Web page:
Armed with knowledge of this law and one thing more—a Draco AK-47 pistol—Leonard Embody went to Radnor Lake State Natural Area, a state park near Nashville, Tennessee, on a Sunday afternoon. Dressed in camouflage, he slung the gun with its eleven-and-a-half-inch barrel across his chest along with a fully loaded, thirtyround clip attached to it.
Embody anticipated his appearance at the park would attract attention—he carried an audio-recording device with him—and it did. One passer-by spontaneously held up his hands when he encountered Embody. Two park visitors reported to a park ranger that they were “very concerned” about Embody and the AK-47. R.22-3 at 5. And an elderly couple reported to a ranger that a man was in the park with an “assault rifle.” Id. at 6.
Two more predictable things happened. A park ranger disarmed and detained Embody to determine whether the AK-47 was a legitimate pistol under Tennessee law, releasing him only after determining it was. And Embody sued the park ranger, claiming he had violated his Second, Fourth and Fourteenth Amendment rights.
For his troubles, Embody has done something rare: He has taken a position on the Second and Fourth Amendment that unites the Brady Center to Prevent Gun Violence and the Second Amendment Foundation. Both organizations think that the park ranger permissibly disarmed and detained Leonard Embody that day, notwithstanding his rights to possess the gun. So do we.Before you say, "He was just trying to protect the right to open carry." I don't think so, or he would not have gone out of his way to create circumstances to create uncertainty about whether he had some criminal intent.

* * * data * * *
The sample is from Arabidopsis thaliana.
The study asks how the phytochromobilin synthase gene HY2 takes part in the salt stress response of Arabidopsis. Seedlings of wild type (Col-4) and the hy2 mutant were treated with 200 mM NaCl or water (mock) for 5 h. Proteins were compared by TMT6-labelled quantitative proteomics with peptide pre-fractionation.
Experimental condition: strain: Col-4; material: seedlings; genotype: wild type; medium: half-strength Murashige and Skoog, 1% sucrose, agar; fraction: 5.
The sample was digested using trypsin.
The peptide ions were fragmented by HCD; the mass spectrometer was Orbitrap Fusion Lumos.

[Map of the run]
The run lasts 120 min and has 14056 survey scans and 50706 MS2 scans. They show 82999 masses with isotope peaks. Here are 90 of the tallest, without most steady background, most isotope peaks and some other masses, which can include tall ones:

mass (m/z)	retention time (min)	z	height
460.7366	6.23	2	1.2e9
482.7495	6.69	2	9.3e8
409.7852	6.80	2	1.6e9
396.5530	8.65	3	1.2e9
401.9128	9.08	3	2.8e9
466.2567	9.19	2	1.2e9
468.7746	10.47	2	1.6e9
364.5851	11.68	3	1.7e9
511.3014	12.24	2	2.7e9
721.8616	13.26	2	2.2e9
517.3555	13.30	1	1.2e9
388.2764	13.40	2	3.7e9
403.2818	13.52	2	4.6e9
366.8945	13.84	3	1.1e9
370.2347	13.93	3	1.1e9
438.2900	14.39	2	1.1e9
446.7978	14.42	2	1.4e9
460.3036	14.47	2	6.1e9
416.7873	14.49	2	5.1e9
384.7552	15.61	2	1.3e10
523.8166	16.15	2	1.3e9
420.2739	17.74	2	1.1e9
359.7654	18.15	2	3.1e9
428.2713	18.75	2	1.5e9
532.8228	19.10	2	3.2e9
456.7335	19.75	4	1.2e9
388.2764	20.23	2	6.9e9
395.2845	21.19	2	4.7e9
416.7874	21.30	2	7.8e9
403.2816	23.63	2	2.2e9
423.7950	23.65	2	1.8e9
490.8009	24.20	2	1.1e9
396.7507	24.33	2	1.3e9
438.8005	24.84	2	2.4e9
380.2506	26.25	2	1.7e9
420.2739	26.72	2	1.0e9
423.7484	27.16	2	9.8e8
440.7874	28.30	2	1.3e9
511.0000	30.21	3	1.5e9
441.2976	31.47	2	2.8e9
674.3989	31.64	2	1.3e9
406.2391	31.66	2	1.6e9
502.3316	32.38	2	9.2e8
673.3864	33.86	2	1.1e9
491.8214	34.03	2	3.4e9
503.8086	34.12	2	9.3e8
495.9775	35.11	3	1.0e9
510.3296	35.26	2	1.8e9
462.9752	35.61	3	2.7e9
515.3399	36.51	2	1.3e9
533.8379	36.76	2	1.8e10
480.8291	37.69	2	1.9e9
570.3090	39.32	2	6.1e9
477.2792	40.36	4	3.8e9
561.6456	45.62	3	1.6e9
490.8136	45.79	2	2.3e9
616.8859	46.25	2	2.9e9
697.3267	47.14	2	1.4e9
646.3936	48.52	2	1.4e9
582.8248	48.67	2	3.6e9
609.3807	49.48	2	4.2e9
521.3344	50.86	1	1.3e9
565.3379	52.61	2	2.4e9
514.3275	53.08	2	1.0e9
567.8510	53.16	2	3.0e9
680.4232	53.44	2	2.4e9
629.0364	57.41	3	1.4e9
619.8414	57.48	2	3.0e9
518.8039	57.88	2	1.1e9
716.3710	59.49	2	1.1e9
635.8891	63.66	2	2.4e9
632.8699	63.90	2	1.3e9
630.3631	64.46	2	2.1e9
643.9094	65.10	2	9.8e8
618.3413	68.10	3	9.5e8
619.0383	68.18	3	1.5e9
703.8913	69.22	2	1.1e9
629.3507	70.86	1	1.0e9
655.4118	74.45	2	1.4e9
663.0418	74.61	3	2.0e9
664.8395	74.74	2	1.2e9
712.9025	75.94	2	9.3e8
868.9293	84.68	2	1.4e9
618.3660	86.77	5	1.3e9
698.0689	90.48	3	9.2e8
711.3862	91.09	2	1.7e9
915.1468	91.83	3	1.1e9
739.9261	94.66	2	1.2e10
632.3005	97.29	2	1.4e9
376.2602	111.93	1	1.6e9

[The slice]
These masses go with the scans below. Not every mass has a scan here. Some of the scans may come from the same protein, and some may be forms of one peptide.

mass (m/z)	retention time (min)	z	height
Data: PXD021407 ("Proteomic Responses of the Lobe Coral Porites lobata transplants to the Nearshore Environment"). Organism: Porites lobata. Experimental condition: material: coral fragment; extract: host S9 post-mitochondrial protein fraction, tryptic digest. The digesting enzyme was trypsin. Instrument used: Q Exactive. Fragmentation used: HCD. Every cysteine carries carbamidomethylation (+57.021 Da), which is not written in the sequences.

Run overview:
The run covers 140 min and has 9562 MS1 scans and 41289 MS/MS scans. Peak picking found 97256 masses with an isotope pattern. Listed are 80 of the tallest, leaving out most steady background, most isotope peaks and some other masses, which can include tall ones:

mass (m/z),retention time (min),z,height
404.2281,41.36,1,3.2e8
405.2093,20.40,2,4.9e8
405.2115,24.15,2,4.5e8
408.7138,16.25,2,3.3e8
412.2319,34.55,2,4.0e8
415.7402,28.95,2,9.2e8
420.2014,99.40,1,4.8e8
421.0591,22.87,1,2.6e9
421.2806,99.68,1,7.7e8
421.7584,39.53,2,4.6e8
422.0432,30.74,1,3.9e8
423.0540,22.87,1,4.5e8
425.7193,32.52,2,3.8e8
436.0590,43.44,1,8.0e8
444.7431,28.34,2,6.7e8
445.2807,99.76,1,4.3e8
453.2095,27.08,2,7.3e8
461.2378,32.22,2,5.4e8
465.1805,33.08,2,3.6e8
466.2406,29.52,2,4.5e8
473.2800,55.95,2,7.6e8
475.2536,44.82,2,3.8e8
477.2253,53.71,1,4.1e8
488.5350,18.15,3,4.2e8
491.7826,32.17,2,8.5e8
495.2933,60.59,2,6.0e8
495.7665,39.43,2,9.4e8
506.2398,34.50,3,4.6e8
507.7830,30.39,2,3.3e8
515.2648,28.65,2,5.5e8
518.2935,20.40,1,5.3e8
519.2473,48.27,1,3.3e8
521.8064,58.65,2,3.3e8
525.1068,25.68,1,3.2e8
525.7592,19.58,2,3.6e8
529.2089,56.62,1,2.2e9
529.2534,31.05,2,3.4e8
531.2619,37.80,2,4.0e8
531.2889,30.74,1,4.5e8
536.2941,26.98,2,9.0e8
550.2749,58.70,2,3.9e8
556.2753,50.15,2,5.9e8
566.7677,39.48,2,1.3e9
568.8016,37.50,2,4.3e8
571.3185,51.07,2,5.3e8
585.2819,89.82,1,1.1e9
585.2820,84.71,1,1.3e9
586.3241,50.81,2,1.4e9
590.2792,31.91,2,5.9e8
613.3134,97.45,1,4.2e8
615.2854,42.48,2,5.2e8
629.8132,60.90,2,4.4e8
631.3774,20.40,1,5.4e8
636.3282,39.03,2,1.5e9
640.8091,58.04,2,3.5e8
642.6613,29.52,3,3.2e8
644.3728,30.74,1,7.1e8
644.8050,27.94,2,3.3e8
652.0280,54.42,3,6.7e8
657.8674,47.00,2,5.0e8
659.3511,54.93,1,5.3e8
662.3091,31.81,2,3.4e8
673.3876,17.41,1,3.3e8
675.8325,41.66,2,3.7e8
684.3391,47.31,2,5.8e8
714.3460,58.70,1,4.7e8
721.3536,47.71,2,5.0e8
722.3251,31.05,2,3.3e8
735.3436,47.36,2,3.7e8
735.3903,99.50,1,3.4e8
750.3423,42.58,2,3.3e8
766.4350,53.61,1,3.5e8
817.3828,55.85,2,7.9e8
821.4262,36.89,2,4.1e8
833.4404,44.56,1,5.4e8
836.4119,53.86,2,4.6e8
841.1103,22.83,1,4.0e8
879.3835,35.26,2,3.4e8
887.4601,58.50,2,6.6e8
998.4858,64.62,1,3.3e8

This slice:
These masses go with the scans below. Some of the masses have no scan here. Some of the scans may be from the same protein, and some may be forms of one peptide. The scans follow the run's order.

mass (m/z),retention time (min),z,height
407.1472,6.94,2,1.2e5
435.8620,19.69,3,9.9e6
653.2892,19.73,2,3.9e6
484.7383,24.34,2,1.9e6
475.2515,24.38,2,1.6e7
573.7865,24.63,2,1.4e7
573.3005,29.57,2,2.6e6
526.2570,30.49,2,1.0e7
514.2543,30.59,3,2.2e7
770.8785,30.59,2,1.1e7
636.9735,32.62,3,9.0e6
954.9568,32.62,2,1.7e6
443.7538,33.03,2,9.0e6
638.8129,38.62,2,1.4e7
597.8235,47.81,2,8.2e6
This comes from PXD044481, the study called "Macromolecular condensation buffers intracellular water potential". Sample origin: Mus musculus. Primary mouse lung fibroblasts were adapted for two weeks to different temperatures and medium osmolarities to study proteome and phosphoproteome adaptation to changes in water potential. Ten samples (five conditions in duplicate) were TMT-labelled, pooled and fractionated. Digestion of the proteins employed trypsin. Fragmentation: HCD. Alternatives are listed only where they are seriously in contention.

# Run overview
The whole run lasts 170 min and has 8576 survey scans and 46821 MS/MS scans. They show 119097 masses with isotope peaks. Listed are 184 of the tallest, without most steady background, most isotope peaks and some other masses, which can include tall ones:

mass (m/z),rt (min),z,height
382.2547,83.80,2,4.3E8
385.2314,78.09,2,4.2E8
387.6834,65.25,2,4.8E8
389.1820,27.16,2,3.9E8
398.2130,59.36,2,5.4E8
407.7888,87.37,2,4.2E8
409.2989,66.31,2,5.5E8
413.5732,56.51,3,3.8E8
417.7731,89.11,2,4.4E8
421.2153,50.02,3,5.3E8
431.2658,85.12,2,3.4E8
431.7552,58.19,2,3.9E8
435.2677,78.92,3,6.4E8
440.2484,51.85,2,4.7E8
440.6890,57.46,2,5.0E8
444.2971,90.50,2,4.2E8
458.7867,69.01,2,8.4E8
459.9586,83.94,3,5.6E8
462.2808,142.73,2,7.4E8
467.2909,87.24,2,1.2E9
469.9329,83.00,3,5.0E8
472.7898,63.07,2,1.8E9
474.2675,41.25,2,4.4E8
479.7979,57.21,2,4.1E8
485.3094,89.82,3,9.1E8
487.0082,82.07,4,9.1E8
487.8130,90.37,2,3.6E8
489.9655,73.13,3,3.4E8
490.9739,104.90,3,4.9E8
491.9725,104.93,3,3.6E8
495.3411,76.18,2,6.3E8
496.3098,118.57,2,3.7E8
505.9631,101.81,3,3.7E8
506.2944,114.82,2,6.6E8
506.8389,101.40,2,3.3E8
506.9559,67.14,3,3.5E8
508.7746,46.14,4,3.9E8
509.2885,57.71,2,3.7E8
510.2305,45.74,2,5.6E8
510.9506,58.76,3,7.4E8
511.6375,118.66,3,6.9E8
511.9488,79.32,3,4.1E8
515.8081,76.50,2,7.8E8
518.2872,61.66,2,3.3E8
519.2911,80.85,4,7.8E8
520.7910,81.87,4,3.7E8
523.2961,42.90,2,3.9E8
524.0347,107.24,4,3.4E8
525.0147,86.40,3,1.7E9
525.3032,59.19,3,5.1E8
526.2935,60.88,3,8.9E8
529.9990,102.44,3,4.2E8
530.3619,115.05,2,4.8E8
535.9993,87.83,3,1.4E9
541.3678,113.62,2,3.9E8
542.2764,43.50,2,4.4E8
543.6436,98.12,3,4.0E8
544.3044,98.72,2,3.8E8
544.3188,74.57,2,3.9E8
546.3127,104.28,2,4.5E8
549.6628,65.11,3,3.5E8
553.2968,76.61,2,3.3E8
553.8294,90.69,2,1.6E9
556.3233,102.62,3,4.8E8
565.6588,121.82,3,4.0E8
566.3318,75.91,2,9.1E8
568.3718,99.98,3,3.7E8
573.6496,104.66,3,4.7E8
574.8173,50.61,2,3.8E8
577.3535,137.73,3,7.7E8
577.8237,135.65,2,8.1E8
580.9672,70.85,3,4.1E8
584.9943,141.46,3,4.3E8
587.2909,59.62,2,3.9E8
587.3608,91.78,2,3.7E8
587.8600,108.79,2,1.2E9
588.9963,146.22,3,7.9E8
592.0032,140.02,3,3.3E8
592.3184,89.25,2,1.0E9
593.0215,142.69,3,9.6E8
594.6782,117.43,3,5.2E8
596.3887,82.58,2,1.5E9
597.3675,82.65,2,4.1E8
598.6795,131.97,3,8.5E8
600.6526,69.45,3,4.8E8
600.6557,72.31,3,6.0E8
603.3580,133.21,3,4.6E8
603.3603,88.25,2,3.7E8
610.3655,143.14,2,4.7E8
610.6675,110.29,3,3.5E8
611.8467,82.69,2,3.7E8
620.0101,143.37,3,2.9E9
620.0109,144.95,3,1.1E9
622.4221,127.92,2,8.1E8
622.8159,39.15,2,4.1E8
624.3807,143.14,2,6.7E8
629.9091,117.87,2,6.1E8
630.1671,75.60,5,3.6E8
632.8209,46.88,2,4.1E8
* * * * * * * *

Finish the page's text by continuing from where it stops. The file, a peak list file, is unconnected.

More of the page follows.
The barrel was a half-inch shy of the legal limit, and, when coupled with the thirty-round ammunition clip, it reasonably could look more like a rifle than a handgun. All of this explains the reactions of visitors to the park, who became frightened at the sight of a man in camouflage carrying an AK-47 across his chest, including one couple who reported a man with an “assault rifle.” R.22-3 at 6. Making matters worse (or at least more suspicious), Embody had painted the barrel tip of the gun orange, typically an indication that the gun is a toy. An officer could fairly suspect that Embody had used the paint to disguise an illegal weapon. On this record, an officer could reasonably suspect something was amiss.
Oh, and Embody actually mailed me a copy of the decision in which he lost, but fortunately, did not damage the Second Amendment. With a less friendly set of judges, the results could have been worse.